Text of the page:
The human body is made to move, but in today's world, we don't do nearly enough of it: As many as 50 million Americans, according to one count, are living sedentary lives.
But the simple act of walking is great for your health; research has linked it to a host of benefits, from a healthier weight to reduced fatigue to relief from stress and mild depression symptoms.
At the same time, the link between inactivity and chronic health problems has been firmly established. A sedentary lifestyle has been associated with lower life expectancy, slower metabolism, and increased risk of heart attack.
Walking is simple, easy -- and free. And there are a few simple, er, steps that can supercharge your typical stroll. We combed the research and talked to Sue Parks, CEO of WalkStyles, Inc., and co-author of iCount: 10 Simple Steps To A Healthy Life, for some tips.
Here are seven ways to optimize your walks for maximum physical and mental health benefits.Walk through a green space.
In addition to the physical and mental health benefits of walking, spending time in nature has also been associated with stress-relieving and mood-boosting benefits. A2010 University of Rochester study even showed that just 20 minutes spent in nature was enough to make people feel more alive.
"Nature is fuel for the soul," University of Rochester psychology professor and lead author of the study, Richard Ryan, said in a press release. "Often when we feel depleted we reach for a cup of coffee, but research suggests a better way to get energized is to connect with nature."
Stuck in the city? Even a little greenery at your local public park could do the trick. Arecent UK study found that walking through urban green spaces could put the brain into a state of meditation.
Keep track of your steps.
If you have a largely sedentary lifestyle, using a device to track how many steps you're taking each day (like the Fitbit, Nike FuelBand, Jawbone Up or a plain-old-fashioned pedometer) could help encourage you to walk more often and longer in your daily life.
"A great start is a pedometer," Parks says. "If someone wants to upgrade, great. But, a simple pedometer can make the world of difference, is simple to use and won’t break the bank."
Making those changes starts with the awareness -- which is where fitness trackers come into play, according to Mayo Clinic researcher Gabriel Koepp.
"Most of the folks I talk to that start wearing it have no idea how many steps they take per day," Koepp told Good Morning America. "They think they're active ... but people find out they only have 500 or 2,000 steps per day, and it's kind of an eye opener on the things they need to do for their health."
Even if you're already walking those often-recommended 10,000 steps per day, tracking might help incentivize you to keep up the good work.
Walk when you need to solve a problem.
The ancient Latin phrase solvitur ambulando translates to "it is solved by walking."And that still rings true today: Walking can open the brain up to ideas and insights that may not have been possible while sitting at a desk staring at a screen.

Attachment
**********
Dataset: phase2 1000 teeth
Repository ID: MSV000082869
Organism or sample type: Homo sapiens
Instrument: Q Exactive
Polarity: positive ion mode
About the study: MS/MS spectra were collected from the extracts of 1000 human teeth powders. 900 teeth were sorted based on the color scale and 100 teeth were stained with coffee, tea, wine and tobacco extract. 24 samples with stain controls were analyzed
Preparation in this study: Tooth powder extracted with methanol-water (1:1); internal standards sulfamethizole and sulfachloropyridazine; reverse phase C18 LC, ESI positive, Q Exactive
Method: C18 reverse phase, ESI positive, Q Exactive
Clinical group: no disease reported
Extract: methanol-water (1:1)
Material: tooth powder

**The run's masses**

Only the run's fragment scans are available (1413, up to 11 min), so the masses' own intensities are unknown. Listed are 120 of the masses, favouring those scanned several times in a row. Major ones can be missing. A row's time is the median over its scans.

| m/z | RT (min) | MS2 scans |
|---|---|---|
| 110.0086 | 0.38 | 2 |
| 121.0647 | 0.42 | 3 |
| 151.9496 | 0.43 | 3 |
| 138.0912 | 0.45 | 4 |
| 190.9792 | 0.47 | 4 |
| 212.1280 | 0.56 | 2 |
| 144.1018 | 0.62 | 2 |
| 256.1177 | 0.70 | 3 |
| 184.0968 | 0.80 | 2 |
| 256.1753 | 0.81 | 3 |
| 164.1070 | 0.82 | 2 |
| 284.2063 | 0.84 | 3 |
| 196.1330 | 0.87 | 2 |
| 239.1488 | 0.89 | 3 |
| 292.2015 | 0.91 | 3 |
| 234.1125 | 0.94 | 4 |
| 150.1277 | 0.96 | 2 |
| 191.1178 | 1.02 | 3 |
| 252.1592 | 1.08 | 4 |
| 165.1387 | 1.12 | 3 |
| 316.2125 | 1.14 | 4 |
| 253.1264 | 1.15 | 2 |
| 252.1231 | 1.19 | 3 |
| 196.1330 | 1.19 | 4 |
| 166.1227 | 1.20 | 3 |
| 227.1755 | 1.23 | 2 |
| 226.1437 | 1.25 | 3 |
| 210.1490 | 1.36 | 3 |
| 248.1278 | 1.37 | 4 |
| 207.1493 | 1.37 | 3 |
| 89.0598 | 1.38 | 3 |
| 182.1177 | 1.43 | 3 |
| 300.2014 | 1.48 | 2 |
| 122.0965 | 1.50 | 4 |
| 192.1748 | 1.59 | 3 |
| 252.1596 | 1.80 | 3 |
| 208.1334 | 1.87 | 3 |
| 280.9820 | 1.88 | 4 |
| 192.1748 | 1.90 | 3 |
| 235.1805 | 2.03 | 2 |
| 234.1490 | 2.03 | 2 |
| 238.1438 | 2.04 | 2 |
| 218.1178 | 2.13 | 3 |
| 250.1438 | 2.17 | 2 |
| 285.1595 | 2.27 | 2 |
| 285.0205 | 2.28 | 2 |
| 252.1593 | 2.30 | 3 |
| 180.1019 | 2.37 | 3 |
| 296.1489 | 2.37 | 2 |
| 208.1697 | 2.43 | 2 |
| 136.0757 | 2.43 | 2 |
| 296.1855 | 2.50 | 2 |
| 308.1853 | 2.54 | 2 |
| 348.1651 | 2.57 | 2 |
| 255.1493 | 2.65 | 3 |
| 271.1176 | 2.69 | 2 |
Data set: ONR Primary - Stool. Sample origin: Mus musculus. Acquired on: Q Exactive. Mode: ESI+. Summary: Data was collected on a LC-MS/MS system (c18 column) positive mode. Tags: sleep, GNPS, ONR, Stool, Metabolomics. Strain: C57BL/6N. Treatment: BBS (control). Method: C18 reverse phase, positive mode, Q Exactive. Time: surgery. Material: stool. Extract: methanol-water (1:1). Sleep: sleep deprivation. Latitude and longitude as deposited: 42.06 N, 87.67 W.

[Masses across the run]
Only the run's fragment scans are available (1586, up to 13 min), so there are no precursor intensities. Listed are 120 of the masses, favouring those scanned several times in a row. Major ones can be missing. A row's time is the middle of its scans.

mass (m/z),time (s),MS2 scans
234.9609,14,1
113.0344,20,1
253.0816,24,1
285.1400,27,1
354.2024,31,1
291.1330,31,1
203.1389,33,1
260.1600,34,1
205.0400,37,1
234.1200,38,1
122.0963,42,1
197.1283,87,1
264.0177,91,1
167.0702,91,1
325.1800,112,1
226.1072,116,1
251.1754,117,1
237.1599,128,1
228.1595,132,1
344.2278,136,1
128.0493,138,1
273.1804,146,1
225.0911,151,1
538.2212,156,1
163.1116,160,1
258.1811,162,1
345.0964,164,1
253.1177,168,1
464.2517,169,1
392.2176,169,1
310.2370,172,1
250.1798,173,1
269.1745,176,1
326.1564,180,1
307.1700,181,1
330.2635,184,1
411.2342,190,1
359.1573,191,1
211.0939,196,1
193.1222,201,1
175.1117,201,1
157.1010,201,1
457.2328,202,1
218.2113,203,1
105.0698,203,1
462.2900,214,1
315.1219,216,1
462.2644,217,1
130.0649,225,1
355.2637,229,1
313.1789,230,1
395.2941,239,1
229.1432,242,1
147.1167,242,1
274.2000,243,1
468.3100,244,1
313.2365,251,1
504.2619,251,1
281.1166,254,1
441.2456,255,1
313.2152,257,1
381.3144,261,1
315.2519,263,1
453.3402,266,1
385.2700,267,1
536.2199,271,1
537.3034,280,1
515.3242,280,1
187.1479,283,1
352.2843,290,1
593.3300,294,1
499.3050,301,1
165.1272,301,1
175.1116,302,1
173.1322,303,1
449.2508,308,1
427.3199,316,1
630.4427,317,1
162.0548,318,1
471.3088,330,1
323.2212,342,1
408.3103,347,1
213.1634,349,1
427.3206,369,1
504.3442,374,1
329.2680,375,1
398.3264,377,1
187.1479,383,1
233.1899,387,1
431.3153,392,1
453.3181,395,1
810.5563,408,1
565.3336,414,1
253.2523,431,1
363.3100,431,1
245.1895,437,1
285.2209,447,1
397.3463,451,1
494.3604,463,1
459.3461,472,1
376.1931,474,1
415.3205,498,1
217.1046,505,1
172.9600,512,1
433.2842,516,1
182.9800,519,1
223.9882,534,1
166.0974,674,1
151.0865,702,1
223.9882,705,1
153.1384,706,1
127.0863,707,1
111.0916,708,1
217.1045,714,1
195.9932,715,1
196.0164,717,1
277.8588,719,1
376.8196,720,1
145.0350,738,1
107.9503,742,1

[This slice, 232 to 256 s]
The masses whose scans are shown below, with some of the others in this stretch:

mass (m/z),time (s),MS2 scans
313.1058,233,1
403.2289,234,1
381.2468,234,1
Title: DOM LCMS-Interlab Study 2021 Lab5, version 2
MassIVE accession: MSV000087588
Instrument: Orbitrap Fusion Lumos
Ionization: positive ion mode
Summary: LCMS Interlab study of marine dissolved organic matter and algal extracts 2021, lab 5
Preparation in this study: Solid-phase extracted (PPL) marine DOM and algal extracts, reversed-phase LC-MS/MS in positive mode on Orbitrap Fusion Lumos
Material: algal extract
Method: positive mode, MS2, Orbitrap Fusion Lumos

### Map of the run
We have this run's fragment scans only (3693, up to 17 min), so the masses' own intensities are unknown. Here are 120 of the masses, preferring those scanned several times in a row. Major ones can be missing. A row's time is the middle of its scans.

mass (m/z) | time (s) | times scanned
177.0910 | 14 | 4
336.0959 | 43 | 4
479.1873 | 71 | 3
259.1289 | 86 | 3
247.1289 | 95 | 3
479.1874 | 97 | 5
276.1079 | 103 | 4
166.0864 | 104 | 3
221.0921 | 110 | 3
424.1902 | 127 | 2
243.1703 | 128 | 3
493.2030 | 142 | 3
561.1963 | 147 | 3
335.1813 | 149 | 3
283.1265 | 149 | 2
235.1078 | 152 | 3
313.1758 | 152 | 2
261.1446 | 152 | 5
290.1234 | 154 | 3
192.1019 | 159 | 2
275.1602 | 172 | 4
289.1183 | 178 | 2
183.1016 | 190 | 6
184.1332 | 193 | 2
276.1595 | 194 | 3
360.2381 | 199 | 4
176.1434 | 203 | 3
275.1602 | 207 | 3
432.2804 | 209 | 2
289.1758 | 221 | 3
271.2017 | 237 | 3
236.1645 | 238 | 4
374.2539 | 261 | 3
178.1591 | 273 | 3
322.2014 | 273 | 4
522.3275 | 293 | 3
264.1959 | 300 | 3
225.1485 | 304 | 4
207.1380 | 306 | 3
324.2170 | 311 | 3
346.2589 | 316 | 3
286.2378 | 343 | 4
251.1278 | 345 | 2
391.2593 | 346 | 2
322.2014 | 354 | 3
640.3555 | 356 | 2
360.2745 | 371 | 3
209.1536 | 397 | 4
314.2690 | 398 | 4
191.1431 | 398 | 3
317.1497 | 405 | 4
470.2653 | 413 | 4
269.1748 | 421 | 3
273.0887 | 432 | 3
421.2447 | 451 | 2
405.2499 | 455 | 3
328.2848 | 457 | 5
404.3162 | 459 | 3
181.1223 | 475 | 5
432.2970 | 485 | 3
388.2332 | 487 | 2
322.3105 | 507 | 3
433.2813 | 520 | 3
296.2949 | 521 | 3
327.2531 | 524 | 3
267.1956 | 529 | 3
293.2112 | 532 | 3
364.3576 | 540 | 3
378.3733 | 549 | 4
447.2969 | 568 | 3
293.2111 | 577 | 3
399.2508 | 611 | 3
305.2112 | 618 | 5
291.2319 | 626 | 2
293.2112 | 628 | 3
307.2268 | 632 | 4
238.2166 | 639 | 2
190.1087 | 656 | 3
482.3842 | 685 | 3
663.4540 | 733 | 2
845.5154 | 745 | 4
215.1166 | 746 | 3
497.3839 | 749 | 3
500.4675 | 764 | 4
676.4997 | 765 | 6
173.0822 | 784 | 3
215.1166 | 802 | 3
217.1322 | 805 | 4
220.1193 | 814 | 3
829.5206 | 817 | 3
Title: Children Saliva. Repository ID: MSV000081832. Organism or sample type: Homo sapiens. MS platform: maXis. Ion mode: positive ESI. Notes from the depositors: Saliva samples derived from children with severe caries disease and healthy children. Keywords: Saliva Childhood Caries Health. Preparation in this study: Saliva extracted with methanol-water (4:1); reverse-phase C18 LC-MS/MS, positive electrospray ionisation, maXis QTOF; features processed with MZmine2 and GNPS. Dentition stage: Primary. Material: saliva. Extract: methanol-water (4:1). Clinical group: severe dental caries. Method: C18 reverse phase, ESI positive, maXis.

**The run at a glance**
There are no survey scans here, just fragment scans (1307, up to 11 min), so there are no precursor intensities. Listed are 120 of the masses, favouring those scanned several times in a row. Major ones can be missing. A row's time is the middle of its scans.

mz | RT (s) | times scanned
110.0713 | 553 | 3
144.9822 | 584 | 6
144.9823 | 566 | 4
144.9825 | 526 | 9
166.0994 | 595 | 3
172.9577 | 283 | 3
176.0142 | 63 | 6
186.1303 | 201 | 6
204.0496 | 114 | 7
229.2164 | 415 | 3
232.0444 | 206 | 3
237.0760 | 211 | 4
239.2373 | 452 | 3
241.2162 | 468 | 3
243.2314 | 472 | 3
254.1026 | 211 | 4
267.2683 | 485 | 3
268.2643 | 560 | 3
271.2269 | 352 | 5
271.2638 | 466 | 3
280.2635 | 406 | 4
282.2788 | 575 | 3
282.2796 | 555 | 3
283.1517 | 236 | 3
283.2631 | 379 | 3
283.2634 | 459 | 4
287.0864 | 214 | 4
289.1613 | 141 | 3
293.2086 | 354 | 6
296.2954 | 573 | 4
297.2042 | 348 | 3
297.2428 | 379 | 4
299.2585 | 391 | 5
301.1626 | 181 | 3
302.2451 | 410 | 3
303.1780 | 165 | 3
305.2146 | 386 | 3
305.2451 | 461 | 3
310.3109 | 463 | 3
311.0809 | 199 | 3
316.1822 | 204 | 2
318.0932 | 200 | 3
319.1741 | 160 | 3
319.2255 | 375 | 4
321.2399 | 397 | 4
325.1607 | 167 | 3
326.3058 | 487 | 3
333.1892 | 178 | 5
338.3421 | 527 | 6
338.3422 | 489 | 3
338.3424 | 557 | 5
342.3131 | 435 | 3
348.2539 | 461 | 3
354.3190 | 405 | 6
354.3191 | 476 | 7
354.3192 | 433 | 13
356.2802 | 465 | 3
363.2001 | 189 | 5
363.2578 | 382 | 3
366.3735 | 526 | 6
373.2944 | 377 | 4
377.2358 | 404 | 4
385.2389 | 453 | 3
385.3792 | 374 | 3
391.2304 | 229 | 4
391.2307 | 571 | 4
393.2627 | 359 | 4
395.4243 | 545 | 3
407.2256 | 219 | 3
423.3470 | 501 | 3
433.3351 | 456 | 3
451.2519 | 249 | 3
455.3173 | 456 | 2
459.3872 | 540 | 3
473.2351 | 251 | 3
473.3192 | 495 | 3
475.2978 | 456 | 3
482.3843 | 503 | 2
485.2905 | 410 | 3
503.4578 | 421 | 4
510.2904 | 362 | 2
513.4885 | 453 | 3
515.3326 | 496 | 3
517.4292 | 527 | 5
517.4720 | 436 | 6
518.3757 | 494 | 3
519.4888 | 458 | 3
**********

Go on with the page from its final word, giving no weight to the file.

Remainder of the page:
"Several of my most complex problems have been solved during my walks," Darya Rose recently wrote on Lifehacker. "Your brain truly appreciates a break from the screen."
Get the right shoes.
The right shoes are important, even for short walks. In addition to preventing injury, good walking shoes will keep you comfortable -- which could increase the likelihood that you'll get out and walk more in the future.
"Making sure you have comfortable shoes is huge, because if your feet hurt, the rest of you hurts," says Parks.
Avoid extended walks in high heels or flip flops -- both serious offenders when it comes to harming feet and throwing off the body's natural alignment.
Make it mindful.
Walking has long been practiced as a meditative activity. When you're in an urban area especially, make your walk more mindful by tuning into distractions, rather than shutting them out. Taking a stroll without paying any attention could mean missing out on the full stress-relieving benefits of walking, says Parks.
"Being focused and paying attention wherever possible -- and untethering ourselves from technology so that we're focused on what is around us -- is really important," she says. "You'll notice all these things that you hadn't noticed before."
Try the Walking Meditations app to do a full guided meditation during your walk (so long as you're in a quiet, safe area) or just go out for a 20-minute walk with the goal of being present to your body and surroundings with each step.
Walk with friends.
Walking can be an excellent opportunity to catch up with friends and family, and could offer the added mental health benefits of social support, which has been linked to boosts in mental health and even longevity.
Furry friends count, too! Research has found that people who own dogs are more likely to take regular walks -- and to be generally more active, The New York Times reports.
Squeeze a walk in wherever and whenever you're able.
"People have no time, and most think they have to go somewhere to exercise," says Parks. "That becomes the daunting thing."
Ultimately, according to Parks, any walk is a good walk -- and the exercise will provide a number of physical and mental health benefits. Whether it means parking a little further from your office or taking an afternoon break to walk twice around the block, increasing your step count will always pay off, and it's easier for most people than finding the time and energy for a longer workout.